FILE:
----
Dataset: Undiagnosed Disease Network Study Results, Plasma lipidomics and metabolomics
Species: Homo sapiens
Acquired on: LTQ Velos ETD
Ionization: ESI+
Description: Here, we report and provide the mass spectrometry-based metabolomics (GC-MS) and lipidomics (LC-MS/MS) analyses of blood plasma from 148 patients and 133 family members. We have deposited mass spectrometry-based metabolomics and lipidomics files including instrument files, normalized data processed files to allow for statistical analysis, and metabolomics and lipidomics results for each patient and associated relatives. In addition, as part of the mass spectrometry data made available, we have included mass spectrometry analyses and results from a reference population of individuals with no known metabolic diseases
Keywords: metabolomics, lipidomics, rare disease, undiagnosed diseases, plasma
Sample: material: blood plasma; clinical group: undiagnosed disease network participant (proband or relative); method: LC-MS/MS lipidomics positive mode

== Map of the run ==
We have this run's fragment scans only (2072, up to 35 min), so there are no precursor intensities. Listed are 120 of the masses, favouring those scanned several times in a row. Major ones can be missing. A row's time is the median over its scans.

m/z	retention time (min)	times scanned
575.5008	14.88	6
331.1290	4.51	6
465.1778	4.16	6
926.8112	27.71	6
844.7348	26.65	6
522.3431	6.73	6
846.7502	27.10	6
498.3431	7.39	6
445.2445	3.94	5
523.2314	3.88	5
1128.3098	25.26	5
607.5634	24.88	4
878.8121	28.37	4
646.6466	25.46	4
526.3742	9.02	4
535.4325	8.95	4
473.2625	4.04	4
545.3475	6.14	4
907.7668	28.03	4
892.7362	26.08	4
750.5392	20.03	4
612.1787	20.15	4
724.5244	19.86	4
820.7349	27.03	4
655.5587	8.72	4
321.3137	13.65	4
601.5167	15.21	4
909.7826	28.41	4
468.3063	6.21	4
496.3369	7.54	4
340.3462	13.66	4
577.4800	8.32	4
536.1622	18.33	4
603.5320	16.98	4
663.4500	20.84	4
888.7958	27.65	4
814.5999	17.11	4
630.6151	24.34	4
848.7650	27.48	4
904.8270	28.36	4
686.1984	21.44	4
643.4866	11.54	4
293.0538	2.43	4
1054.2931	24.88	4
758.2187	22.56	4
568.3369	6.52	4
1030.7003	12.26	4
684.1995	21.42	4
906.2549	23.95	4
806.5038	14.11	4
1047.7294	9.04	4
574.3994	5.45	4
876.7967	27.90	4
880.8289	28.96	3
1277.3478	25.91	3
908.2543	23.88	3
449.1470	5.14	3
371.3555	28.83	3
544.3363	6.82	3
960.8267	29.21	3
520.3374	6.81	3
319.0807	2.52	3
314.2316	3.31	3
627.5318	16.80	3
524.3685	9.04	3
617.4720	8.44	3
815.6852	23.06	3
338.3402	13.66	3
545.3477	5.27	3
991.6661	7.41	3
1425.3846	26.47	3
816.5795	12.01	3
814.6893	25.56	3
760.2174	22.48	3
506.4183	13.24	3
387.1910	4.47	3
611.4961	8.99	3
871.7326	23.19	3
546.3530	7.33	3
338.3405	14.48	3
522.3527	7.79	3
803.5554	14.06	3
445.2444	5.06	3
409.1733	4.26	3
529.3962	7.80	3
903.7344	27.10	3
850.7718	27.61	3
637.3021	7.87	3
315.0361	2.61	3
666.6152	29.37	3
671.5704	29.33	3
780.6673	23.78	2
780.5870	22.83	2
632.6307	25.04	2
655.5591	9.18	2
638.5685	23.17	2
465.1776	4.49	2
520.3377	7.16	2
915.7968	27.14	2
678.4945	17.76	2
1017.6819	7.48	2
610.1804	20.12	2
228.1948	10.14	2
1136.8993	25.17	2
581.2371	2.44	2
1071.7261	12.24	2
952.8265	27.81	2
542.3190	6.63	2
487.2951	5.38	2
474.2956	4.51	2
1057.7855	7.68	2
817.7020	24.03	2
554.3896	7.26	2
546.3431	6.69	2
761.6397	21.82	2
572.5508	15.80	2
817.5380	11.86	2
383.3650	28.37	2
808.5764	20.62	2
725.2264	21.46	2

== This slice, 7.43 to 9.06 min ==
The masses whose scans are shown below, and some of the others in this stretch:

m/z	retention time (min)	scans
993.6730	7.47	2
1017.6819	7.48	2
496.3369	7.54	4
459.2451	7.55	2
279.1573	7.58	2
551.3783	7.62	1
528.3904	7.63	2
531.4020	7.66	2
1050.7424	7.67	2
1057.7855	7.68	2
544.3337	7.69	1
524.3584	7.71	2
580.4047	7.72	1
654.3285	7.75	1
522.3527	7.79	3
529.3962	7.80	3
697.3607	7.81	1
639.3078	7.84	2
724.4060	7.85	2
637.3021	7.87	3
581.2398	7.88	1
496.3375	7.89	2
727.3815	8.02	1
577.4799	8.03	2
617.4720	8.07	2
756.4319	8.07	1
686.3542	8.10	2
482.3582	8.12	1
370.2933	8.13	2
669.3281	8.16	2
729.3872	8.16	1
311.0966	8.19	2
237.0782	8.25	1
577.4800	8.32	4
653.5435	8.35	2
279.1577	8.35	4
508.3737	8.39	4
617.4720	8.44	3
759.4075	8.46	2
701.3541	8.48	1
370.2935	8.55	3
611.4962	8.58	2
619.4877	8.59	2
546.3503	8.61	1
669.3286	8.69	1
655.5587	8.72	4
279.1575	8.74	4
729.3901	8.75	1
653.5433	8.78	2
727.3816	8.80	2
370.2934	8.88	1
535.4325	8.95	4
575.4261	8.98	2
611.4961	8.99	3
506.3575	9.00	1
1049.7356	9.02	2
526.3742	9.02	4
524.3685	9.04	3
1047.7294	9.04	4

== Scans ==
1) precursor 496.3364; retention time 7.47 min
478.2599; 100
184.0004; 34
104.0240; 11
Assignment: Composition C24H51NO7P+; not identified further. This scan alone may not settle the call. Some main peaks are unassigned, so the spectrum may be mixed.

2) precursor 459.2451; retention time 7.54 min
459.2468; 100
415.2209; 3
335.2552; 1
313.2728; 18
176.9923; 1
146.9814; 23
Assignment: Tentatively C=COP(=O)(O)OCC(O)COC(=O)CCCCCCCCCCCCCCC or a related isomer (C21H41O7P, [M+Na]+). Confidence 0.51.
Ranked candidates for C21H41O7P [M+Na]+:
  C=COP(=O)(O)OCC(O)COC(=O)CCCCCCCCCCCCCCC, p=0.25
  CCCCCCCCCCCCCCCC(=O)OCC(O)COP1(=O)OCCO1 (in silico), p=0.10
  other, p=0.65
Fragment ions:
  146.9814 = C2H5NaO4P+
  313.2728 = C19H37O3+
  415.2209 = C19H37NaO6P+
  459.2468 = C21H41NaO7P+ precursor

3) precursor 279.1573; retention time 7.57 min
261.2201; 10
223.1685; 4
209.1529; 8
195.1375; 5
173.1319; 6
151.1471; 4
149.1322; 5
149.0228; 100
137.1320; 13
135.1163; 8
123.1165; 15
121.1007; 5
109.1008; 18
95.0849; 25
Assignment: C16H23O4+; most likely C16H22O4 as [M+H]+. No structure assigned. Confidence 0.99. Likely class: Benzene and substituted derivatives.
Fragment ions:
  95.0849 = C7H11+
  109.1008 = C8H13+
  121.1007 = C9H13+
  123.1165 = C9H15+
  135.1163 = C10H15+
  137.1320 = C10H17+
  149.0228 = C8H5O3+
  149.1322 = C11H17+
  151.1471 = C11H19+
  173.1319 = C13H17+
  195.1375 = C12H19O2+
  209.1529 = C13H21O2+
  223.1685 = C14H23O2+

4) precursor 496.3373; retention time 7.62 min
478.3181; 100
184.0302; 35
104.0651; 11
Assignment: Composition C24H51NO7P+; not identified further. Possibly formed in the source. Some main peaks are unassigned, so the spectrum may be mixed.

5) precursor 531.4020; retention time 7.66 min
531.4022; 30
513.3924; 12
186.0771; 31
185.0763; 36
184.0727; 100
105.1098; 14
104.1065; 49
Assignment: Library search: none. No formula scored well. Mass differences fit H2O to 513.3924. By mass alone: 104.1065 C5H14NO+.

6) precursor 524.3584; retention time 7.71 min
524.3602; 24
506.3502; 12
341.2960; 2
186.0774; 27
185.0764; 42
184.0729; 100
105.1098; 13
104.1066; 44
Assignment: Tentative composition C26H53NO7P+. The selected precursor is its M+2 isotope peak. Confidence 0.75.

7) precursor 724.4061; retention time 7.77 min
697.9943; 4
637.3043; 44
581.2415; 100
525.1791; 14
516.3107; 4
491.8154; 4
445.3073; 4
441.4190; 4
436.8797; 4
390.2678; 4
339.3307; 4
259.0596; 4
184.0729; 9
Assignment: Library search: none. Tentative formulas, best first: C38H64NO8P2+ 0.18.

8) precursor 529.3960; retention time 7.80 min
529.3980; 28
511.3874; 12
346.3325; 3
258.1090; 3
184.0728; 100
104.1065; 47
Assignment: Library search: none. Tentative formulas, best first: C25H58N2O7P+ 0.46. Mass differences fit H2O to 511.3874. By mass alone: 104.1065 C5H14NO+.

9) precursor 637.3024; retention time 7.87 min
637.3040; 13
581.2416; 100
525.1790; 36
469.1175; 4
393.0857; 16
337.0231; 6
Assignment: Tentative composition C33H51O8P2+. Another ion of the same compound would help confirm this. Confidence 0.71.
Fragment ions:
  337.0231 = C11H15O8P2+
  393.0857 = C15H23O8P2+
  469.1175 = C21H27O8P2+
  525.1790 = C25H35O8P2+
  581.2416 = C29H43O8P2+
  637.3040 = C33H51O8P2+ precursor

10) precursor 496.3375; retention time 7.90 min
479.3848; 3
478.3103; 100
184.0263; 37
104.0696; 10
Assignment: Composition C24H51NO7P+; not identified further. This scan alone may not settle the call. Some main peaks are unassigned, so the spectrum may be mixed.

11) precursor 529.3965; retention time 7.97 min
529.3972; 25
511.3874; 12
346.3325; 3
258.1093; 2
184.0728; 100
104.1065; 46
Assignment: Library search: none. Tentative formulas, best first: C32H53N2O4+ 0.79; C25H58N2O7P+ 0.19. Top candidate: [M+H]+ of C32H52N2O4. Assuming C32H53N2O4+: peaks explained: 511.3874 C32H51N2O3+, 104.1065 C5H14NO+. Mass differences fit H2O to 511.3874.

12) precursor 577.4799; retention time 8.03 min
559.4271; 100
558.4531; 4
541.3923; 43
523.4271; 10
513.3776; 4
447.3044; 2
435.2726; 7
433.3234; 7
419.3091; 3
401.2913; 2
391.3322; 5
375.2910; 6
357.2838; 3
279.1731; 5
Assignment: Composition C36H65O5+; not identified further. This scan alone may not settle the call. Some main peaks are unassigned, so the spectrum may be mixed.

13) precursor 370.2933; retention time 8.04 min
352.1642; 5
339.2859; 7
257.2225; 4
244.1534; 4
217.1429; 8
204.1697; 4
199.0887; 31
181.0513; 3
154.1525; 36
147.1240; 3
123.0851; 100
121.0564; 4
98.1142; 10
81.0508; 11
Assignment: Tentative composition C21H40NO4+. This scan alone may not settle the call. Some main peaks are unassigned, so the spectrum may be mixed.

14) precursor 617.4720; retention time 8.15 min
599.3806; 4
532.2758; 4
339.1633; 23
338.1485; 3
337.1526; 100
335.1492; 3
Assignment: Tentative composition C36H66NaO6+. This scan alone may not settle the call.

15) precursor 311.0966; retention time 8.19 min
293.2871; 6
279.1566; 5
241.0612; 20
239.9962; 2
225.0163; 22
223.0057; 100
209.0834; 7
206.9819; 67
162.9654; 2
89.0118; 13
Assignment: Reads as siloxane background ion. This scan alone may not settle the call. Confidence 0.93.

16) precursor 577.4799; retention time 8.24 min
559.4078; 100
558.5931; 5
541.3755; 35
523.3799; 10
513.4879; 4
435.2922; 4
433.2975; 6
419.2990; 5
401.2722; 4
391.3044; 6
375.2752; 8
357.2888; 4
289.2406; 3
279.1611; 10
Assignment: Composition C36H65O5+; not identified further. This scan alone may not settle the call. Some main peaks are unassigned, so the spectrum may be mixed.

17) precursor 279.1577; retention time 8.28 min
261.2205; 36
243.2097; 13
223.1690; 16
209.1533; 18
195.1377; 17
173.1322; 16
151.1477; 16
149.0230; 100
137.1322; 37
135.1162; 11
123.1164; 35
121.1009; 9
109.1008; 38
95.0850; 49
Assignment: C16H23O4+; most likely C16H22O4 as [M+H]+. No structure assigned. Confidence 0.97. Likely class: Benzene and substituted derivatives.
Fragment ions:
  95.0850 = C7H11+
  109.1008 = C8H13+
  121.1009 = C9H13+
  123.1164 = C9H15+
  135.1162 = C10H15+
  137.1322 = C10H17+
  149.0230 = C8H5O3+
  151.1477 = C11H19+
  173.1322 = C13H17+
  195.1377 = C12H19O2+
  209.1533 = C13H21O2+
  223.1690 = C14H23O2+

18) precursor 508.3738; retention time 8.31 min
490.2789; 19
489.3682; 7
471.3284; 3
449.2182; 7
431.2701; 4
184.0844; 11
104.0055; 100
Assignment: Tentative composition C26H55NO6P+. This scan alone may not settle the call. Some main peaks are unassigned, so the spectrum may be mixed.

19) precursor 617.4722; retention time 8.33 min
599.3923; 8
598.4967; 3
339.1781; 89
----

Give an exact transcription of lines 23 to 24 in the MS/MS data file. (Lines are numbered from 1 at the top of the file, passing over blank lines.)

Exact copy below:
878.8121	28.37	4
646.6466	25.46	4